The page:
Barrels, handpumps, porters and pils

Richard Emerson checks the clarity of one of his early brews. Photo: Geoff Griggs
Richard Emerson checks the clarity of one of his early brews. Photo: Geoff Griggs

Visiting England in 1990, Richard Emerson loved frequenting The Orange, a historic brewpub in London’s Pimlico, writes Michael Donaldson in the new biography Richard Emerson The Hopfather.

In this edited extract, Richard Emerson returns to Dunedin with the pub’s recipe for porter and makes it the basis for his own London Porter.

Richard had no qualms starting off with a borrowed recipe - noting that by the time he used the malts available to him in New Zealand, as well as local hops and Dunedin water, a completely different beer presented itself.

Richard designed his beers to deliver flavour and a unique drinking experience - he wanted to transport the drinker to those British pubs he had so enjoyed in Edinburgh as a teenager and then later on his beer-scouting expedition to Europe. He wanted people to appreciate a complex, tasty beer served at the right temperature and with the low level of carbonation associated with real ale as opposed to the standard-issue, fizzy, highly carbonated beers that were commonplace in New Zealand.

Shrewdly, he realised price and brand would come into the mix. He needed to do more than put a beer to market and trust that people would love it - in fact, he knew some people would hate it.

In the original business plan for Emerson's, Richard detailed the idea that branding could possibly carry more weight than flavour. He noted that people identified themselves with beer brands as a Speight's southern man or a Steinlager-type, and that they chose to project that image through their drinking. This is reinforced by the prolific use of beer brands on clothes, the business plan observed.

He recognised his beers would not be bought on rational grounds ... "I believe this is a game played on emotive rules and our objective is to create a certain market who perceive themselves to be "Emerson's drinkers" and in doing so they project a certain self-image.

The brand image will be created in spite of, or even because of, our higher price. Price does impute quality and a high price can be used to create an image on its own. We are trying to find a niche in a marketplace that is very sophisticated in its brand positioning and we must study the water very carefully before diving in."

And study it he did. Richard scoured bottle shops and supermarkets to look at pricing - he wanted his beer priced at a premium level well above that of Speight's and other mainstream beer brands. But, equally, he couldn't go so high as to be off-putting especially as the first beer he was trying to sell was a porter. The only comparable beer on the market was Guinness, so it became a benchmark for pricing, with Emerson's London Porter priced just under the imported Irish brew.

To launch his business with an arcane beer style, served in a fashion many Kiwis despised and openly mocked as warm and flat, begged the question - why?

In watching the Emerson's journey over a quarter-century, long-time beer writer and judge Geoff Griggs remains astonished the brand took off on the back of London Porter. As an Englishman, Griggs could well understand the allure of a creamy, chocolatey porter served at the right temperature and with low carbonation, but he couldn't imagine how Richard thought it would resonate with the New Zealand drinking public who had virtually no concept of what they were being served. Aside from the fact no-one was making craft beer and they certainly weren't calling it craft beer - let alone attempting to sell it in an unopen market - to launch your business with a porter when there were no other dark beers of note, except Guinness, was an incredibly brave or stupid thing to do.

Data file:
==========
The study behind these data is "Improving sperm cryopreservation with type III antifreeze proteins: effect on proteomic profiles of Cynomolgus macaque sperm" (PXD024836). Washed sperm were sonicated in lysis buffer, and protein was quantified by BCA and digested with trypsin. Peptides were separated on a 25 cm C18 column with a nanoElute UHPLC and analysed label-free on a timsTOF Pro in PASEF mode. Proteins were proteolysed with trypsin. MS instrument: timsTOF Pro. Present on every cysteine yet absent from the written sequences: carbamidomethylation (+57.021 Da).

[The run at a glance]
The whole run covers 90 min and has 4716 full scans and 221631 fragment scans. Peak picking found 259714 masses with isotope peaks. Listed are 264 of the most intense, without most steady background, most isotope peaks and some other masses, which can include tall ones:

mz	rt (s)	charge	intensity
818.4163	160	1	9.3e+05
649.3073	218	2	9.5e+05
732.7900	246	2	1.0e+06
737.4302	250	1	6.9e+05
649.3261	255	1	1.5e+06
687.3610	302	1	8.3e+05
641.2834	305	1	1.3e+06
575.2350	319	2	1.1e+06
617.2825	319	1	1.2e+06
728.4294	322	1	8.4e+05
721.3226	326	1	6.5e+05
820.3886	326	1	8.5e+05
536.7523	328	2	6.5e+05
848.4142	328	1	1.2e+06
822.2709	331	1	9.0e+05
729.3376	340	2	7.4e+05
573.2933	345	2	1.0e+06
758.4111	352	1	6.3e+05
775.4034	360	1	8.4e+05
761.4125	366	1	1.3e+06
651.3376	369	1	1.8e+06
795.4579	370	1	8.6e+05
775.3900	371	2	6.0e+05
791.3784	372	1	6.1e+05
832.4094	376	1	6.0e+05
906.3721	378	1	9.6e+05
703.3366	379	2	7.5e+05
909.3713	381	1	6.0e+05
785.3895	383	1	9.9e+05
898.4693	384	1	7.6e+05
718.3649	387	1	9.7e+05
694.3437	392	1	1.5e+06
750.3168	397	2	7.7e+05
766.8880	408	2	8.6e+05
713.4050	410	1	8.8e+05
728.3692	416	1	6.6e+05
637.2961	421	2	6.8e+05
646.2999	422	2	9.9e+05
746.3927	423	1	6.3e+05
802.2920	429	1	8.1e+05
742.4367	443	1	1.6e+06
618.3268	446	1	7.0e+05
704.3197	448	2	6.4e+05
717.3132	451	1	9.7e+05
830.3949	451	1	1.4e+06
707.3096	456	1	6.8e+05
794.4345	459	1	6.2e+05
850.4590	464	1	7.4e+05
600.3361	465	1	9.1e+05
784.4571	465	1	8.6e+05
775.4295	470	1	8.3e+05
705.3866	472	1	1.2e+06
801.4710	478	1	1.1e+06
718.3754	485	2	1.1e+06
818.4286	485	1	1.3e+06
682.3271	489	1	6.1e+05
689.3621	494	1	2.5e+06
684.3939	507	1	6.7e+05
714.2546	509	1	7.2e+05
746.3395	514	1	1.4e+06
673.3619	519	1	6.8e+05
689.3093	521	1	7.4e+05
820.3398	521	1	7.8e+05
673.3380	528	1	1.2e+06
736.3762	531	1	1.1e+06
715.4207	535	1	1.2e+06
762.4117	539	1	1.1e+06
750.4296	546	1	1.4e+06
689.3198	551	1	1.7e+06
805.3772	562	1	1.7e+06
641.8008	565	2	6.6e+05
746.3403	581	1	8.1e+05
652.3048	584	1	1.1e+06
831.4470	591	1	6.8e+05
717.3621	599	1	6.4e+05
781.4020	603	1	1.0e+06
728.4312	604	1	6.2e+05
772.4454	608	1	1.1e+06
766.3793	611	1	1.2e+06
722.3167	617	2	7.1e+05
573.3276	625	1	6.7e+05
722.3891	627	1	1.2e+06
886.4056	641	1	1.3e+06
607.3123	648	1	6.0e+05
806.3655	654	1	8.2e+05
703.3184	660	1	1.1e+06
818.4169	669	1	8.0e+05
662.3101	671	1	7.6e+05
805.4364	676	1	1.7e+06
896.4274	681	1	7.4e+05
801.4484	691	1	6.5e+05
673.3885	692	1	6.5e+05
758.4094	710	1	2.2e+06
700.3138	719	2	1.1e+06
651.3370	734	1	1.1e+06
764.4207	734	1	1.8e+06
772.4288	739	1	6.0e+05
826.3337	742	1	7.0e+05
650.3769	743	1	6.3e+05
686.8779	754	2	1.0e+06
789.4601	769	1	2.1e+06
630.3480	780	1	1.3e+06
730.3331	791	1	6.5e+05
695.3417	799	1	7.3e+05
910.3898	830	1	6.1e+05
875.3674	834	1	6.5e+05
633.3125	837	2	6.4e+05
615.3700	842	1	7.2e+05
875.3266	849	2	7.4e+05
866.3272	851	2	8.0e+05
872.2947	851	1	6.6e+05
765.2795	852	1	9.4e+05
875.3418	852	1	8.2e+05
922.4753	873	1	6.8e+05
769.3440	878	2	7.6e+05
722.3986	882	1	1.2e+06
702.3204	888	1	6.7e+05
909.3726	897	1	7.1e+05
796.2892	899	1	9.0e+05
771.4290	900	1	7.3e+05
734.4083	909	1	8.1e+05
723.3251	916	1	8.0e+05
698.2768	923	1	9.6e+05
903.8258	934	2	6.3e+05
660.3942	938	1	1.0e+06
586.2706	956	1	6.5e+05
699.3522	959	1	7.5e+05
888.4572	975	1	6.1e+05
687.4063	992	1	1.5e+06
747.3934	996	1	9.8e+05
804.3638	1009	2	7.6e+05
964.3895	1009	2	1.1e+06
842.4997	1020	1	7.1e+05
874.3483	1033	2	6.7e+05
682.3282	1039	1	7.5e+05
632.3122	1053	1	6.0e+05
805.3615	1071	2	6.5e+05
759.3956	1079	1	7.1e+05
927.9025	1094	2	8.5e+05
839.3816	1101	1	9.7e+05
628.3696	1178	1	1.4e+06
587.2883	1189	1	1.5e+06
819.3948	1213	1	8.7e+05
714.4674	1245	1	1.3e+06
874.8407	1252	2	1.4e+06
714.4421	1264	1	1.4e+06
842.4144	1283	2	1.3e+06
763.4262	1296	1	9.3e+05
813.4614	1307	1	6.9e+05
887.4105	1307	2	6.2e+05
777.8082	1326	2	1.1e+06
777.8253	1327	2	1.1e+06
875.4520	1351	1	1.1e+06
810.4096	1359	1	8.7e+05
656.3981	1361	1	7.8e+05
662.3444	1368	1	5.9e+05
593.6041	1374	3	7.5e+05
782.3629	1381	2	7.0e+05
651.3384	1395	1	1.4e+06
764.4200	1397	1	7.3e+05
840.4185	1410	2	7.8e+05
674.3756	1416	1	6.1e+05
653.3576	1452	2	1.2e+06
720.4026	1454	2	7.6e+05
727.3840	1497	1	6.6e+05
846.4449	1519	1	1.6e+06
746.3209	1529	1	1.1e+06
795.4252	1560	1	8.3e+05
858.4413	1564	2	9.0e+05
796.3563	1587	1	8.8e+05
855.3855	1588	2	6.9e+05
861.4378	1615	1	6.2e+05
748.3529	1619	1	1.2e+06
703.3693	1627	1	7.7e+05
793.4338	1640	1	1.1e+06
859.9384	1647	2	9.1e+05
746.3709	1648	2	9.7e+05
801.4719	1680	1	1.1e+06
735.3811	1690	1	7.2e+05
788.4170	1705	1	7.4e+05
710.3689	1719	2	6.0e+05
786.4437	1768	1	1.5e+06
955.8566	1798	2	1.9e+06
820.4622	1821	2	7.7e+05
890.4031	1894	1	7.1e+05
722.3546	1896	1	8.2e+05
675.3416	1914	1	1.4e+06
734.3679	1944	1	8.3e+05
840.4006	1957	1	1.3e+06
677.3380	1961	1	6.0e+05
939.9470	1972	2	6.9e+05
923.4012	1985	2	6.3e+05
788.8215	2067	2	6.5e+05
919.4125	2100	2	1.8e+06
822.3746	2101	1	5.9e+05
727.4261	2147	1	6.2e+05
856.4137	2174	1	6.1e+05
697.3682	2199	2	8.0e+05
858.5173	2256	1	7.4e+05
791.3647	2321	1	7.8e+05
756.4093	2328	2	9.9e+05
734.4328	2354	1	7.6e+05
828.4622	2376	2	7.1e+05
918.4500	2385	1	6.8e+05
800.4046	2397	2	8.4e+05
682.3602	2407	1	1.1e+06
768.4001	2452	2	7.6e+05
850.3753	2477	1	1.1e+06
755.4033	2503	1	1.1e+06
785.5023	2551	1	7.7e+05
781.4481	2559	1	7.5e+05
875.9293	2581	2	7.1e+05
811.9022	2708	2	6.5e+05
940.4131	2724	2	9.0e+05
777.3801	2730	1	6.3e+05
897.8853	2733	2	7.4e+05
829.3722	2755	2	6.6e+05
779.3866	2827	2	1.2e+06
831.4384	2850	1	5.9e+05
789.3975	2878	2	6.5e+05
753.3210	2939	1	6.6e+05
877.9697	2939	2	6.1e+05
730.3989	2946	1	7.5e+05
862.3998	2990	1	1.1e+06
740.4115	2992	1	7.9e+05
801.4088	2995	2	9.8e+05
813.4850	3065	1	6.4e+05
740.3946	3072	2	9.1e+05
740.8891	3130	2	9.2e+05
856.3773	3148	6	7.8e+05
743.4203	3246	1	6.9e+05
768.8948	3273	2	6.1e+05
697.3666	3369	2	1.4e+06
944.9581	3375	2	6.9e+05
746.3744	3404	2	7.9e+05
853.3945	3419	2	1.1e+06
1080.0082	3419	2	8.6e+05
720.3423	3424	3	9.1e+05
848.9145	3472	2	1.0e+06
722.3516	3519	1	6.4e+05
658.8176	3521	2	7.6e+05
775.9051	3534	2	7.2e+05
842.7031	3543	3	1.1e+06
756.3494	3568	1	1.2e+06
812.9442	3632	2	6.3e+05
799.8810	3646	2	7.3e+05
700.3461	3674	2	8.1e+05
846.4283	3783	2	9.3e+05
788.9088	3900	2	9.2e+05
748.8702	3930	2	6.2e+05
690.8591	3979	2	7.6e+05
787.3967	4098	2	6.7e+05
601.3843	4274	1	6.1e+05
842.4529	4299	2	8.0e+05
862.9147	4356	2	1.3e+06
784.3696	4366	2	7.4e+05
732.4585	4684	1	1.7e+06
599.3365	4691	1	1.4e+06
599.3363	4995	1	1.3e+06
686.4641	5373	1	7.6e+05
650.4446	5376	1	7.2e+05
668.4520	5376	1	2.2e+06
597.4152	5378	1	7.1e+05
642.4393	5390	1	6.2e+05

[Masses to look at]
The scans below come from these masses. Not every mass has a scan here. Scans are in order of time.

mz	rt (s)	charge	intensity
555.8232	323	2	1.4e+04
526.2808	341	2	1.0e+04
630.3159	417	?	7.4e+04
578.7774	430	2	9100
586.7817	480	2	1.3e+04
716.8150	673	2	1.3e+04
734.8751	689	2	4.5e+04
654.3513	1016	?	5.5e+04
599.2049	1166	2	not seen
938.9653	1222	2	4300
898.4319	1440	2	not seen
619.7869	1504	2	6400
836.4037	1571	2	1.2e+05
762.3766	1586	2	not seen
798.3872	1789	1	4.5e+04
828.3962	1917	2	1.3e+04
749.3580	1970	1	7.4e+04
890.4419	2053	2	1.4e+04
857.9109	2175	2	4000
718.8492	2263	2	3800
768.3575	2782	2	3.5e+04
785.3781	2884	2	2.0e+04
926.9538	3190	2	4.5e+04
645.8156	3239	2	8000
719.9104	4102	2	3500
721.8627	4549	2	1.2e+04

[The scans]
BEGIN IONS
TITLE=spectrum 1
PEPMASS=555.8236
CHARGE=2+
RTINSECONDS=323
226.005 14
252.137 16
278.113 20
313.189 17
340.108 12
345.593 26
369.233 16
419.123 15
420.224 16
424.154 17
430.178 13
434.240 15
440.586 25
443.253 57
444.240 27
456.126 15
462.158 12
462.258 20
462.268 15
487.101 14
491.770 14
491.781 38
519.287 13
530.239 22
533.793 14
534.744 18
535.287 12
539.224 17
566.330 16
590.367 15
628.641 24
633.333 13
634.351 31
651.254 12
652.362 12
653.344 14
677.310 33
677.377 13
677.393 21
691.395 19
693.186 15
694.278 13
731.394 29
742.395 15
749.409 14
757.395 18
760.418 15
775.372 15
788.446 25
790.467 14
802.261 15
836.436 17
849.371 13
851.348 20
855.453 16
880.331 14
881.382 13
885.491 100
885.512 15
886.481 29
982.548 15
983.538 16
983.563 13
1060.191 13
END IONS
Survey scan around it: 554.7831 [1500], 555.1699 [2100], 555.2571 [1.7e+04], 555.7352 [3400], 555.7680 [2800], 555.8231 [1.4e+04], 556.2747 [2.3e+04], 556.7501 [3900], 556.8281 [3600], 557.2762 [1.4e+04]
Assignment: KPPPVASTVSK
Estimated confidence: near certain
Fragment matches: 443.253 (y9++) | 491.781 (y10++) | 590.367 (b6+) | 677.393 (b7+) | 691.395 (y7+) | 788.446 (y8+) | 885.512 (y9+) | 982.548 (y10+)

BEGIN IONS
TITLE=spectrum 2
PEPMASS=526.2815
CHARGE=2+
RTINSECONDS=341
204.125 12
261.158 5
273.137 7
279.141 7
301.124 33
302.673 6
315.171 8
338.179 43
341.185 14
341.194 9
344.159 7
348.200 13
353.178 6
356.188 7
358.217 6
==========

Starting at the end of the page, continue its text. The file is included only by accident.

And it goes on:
London Porter has incrementally changed over the years, as Richard got access to new malts and different hops - but the fact it's been an award-winning flagship beer for over 25 years and remains relevant today is a testament to how far ahead of its time it was.

Why did you make London Porter your first beer - what were you thinking?

People ask me this a lot. There were several reasons for it.

First, there were not many dark beers on the market. Speight's had just brought out Old Dark but that didn't have enough flavour. Second, putting a porter in wooden barrels and serving it with a handpump to get a creamy head was unusual, a point of difference. And third, I couldn't afford a filter to make bright beer, it would have looked hazy. With London Porter being a dark beer you couldn't see that it wasn't a clear beer. Making a dark beer meant I could get away with poor clarity until I got more experienced in the techniques for brighter beer.

Richard won a trophy at the Australian International Neer Awards for his Weissbier, but was so...
Richard won a trophy at the Australian International Neer Awards for his Weissbier, but was so poor he needed sponsorship to fly to Melbourne for the awards and had to buy a second-hand suit.
All of Emerson's early beers had a classical theme. The second beer off the production line was a German Weissbier. Having fallen out of vogue slightly, the style of beer no longer holds its place at the Emerson's table, but back in the 1990s it stood out, even if it remained misunderstood. On one hand, it was an international award winner, and on the other, it was completely foreign to most punters in New Zealand.